Post by Roadrunner on Mar 21, 2017 22:42:31 GMT
Rolls Royce Ghost
Rolls-Royce announced the Ghost in 2009 as a more ‘real-world’ alternative to the rather indulgent Phantom, so it would be interesting to compare the two in a back-to-back test. The Ghost’s styling is less controversial than the Phantom’s but while it is still unmistakably a Rolls-Royce, my opinion is that it lacks the visual drama and classic RR styling cues which make the Phantom stand out. Perhaps this is deliberate, in order to make the Ghost appear less ostentatious than the Phantom.
The frontal styling incorporates a new RR grille which is blended into the bodywork. This gives the car a more modern appearance, but has upset RR traditionalists. ‘My’ car featured the contrast bonnet option which, in my opinion, suits the car very well. The all over grey car alongside looked dull in comparison.
The Ghost sits lower than the Phantom, but climbing onboard is still very easy. The cabin is recognisably from the same stable as the Phantom, but even more simple and unfussy.
The quality of the materials used appears to be of the same superlative standard and the blending of modern styling with traditional wood and leather has been carried off with great success, a rare event nowadays.
The now familiar chrome button fires a 6.6-litre V12 into life. Twin turbos enable this engine to produce 563 BHP and 575 lb ft of torque; so the smaller car has the more powerful engine. And it does feel smaller, too. While still clearly a large car, the Ghost feels much more ‘normal’ than the Phantom as I thread it between the parked cars along Paulerspury High Street, making my way to the A5. What little sound the engine does emit is very similar to the Phantom and in keeping with the car’s character. Remembering how effortlessly quick the Phantom was, I expected great things from the Ghost and was not disappointed. The official figures state a governed maximum speed of 155 MPH and 0-60 acceleration in just 4.7 seconds, one second less than the Phantom. It is indeed devastatingly quick. Still effortless, but providing more drama than the Phantom, in keeping the Ghost’s more sporting image. Where the Phantom delivers its massive thrust in a way that its passengers might not fully notice, the Ghost, while still performing quietly, effortlessly and with plenty of power in reserve, provides more sensation that we are defying the laws of physics in propelling a 2435 kg car down the road with supercar urgency. This is going to be fun...
The B-road blast confirms this as the sports car of the range. Straight away I feel more involved and (encouraged by the RR salesman sat alongside) even more willing to ‘drive it like I stole it’. From straight, to bend to next straight, to next bend and so on, I push harder and harder and the Ghost just shrugs off the twists, turns and bumps until I am grinning and giggling like a child with a new toy. The ride is firmer, but not uncomfortable, although Sir’s gin and tonic would be well and truly splashed all over rear compartment by now. Remember how I stated that the Phantom was a very easy car to drive? Well this is even easier. Within moments it felt like I was completely at home in the Ghost and fully confident to press on down any road. I am getting more feedback through the thicker rimmed steering wheel and it seems that it would take an act of sheer lunacy to loose control on the dry tarmac.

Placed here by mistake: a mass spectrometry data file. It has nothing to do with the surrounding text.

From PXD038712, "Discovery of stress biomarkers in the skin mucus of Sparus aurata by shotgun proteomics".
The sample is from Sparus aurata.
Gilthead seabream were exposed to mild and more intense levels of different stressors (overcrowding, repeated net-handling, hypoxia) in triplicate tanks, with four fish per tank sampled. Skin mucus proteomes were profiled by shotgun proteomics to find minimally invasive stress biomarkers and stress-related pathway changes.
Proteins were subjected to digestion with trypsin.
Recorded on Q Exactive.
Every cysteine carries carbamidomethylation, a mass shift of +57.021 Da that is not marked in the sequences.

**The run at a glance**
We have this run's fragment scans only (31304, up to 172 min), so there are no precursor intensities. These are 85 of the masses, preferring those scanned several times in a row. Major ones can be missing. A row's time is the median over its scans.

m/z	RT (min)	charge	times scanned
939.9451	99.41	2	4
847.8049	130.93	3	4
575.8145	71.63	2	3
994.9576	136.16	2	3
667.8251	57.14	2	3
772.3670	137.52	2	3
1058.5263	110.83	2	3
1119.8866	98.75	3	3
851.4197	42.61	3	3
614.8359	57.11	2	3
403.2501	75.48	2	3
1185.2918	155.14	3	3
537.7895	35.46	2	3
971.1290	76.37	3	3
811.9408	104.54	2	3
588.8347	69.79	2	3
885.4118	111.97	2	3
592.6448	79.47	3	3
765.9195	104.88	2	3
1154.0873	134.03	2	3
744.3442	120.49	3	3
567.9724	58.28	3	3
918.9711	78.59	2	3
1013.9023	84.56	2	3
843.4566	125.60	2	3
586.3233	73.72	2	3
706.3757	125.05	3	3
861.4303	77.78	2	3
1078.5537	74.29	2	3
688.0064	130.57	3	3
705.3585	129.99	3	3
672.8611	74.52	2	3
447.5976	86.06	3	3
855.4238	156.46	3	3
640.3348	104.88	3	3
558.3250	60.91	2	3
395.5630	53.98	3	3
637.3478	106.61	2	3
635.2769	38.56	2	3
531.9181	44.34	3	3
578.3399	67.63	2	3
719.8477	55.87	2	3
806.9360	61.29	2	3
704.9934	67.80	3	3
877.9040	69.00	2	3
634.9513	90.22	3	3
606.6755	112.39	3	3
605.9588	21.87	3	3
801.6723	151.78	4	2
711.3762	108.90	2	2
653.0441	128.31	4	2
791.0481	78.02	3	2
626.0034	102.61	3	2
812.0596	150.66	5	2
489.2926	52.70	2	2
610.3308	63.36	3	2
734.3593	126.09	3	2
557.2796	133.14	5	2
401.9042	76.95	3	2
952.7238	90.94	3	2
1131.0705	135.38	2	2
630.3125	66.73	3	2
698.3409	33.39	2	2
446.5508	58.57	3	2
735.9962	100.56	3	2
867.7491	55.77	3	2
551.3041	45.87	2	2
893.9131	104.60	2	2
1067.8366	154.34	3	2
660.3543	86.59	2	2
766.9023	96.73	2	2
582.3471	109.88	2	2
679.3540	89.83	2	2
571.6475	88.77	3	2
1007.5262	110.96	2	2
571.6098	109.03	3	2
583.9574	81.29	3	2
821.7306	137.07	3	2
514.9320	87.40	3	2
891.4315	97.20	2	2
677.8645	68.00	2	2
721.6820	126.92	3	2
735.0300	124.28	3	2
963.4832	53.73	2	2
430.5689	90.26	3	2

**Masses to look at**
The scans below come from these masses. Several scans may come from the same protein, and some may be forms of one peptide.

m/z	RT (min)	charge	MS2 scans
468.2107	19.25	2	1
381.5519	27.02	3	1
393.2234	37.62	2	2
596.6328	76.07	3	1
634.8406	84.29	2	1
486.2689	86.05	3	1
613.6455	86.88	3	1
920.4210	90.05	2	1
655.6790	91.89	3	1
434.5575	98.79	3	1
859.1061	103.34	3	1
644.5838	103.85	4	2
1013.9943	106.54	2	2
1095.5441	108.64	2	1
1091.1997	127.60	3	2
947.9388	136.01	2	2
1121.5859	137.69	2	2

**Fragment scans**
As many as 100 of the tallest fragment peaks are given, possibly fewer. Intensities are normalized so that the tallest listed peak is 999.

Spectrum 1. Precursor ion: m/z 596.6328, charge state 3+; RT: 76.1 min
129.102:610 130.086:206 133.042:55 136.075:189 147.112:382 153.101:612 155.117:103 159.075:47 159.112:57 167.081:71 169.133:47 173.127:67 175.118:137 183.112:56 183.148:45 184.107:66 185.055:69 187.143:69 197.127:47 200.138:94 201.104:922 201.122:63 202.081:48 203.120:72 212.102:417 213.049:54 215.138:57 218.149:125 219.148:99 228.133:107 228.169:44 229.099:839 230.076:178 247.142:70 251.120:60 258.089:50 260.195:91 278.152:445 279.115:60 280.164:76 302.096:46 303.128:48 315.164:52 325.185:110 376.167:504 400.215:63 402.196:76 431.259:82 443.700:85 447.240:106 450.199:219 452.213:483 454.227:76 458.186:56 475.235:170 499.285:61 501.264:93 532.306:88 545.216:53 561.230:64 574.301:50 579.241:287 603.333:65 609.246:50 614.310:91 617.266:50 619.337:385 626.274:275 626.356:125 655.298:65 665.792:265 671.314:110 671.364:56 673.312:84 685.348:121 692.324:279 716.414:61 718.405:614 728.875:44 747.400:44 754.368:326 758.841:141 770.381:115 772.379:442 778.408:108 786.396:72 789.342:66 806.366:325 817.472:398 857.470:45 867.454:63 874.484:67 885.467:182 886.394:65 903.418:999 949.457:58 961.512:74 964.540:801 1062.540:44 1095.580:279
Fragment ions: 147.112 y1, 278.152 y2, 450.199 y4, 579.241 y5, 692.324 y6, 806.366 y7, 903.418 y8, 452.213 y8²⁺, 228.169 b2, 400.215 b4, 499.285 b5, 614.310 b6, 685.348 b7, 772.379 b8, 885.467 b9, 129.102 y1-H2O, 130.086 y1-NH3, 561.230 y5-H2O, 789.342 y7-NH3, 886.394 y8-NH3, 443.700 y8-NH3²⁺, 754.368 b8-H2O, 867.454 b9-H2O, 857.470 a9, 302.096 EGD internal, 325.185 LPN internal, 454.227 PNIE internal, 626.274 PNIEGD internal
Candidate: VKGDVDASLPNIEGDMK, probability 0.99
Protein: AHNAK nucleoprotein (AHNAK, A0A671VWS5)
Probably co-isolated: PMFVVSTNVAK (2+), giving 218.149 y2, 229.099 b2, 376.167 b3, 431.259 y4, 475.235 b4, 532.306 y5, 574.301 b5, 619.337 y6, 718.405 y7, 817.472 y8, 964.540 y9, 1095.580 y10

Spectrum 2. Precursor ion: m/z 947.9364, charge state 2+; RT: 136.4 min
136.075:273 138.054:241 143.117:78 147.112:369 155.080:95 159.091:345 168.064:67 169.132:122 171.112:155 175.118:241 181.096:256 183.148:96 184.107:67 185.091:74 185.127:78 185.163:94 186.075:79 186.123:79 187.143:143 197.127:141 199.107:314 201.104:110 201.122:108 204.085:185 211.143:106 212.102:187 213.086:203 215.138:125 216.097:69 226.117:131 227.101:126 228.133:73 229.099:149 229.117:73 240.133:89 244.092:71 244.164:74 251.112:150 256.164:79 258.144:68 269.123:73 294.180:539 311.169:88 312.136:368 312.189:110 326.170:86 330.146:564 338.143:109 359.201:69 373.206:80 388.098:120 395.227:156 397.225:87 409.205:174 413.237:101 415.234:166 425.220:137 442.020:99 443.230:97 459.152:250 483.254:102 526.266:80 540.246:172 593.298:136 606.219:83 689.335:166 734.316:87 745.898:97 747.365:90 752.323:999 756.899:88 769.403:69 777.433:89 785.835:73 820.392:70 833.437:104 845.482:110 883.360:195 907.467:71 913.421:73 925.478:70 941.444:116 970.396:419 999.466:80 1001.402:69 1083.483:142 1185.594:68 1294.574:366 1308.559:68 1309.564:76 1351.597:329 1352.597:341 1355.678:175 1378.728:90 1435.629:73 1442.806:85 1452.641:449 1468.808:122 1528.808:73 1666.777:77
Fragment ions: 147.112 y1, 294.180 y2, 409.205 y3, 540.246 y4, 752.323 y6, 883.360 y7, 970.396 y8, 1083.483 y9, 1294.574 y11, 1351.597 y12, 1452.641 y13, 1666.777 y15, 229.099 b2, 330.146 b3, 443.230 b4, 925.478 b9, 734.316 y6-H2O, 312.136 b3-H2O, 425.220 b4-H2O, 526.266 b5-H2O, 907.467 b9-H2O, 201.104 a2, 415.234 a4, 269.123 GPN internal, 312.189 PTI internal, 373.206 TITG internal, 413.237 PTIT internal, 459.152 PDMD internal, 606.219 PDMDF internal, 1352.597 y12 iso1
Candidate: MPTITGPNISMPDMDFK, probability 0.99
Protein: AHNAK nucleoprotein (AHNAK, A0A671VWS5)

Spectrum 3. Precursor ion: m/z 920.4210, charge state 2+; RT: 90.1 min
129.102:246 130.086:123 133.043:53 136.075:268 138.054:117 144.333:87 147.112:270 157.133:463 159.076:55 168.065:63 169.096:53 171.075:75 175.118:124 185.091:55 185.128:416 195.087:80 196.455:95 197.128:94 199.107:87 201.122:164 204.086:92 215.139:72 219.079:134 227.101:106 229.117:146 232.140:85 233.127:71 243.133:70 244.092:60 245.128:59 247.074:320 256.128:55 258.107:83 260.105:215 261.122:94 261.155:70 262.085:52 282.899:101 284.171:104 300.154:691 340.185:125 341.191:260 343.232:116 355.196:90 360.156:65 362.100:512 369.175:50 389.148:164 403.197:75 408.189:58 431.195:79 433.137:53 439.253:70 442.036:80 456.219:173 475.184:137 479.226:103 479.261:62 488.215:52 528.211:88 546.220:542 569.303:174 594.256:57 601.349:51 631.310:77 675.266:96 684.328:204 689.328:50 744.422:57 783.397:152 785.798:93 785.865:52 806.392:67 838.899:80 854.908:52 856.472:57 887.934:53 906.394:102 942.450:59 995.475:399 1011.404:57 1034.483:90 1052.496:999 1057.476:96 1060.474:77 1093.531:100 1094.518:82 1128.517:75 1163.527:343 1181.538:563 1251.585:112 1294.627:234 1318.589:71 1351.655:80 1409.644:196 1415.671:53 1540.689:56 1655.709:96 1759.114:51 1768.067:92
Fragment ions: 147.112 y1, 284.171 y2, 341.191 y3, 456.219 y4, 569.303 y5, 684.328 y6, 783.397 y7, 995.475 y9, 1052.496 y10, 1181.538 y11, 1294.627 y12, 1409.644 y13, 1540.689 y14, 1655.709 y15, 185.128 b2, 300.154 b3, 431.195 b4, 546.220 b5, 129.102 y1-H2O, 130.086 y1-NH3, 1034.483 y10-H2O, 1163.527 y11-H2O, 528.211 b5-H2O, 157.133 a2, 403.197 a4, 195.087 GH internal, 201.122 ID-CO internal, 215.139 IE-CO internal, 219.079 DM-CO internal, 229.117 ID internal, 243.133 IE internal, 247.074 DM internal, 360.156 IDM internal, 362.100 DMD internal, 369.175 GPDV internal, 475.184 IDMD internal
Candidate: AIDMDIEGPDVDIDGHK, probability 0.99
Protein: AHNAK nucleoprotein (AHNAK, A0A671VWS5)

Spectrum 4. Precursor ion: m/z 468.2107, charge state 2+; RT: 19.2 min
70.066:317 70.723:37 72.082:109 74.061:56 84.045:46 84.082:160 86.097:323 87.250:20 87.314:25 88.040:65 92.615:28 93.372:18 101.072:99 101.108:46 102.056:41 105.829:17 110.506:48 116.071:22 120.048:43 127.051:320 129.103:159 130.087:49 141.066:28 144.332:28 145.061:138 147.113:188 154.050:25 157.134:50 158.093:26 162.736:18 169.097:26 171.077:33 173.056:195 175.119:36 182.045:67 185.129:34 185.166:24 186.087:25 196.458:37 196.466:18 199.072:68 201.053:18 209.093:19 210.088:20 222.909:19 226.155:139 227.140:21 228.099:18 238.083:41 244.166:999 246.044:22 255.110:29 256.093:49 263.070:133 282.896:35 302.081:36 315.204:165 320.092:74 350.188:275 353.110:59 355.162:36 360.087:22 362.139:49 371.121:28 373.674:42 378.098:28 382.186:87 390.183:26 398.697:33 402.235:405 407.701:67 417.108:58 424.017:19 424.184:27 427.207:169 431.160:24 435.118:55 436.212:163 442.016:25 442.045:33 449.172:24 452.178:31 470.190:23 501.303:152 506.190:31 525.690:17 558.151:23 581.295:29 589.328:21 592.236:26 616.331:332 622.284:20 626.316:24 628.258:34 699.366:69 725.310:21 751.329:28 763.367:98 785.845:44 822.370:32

There was thing I did notice, but couldn’t quite put my finger upon, until the RR chap explained that the steel bodied Ghost was not as rigid as the aluminium Phantom. That was it. On corrugated roads, compared to the Phantom, I was able to detect some very slight movement in the Ghost’s structure. To say wobble or flex would be going much too far, but there was just something which made it feel not quite as granite solid as the Phantom. I am sure that compared to any other car of its size, being driven in a hooligan fashion down a bumpy road, it would compare very well.
Time to take my place in the back seat and be driven back in a much less spirited fashion, by a rather more elderly Club member. The rear compartment is entered via rear hinged ‘coach doors’, as on the Phantom, which are closed from inside by pressing a button on the door pillar.
Again, the seat is extremely comfortable and I have every possible luxury at my fingertips, with some controls on the rear centre armrest.
The ride is smooth and comfortable, but noticeably firmer than in the Phantom. Surprisingly so, in fact. If I were looking for a chauffeur driven car, then I would have no hesitation in choosing the Phantom over the Ghost. The ride in the rear of the Ghost would shame most cars, but it is not as good as the magic carpet ride in the Phantom.
So, back to club HQ and time to sum up. While sharing a lot of RR character, the Phantom and Ghost are two very different cars to drive. Driving the Phantom is a special occasion. Its sublime comfort while delivering rapid pace and impeccable road manners makes it the choice for long distance continental cruising. The Ghost is a more involving and a more ‘normal’ car to drive; the clear choice if you want set a personal best time from A to B while grinning uncontrollably all the way.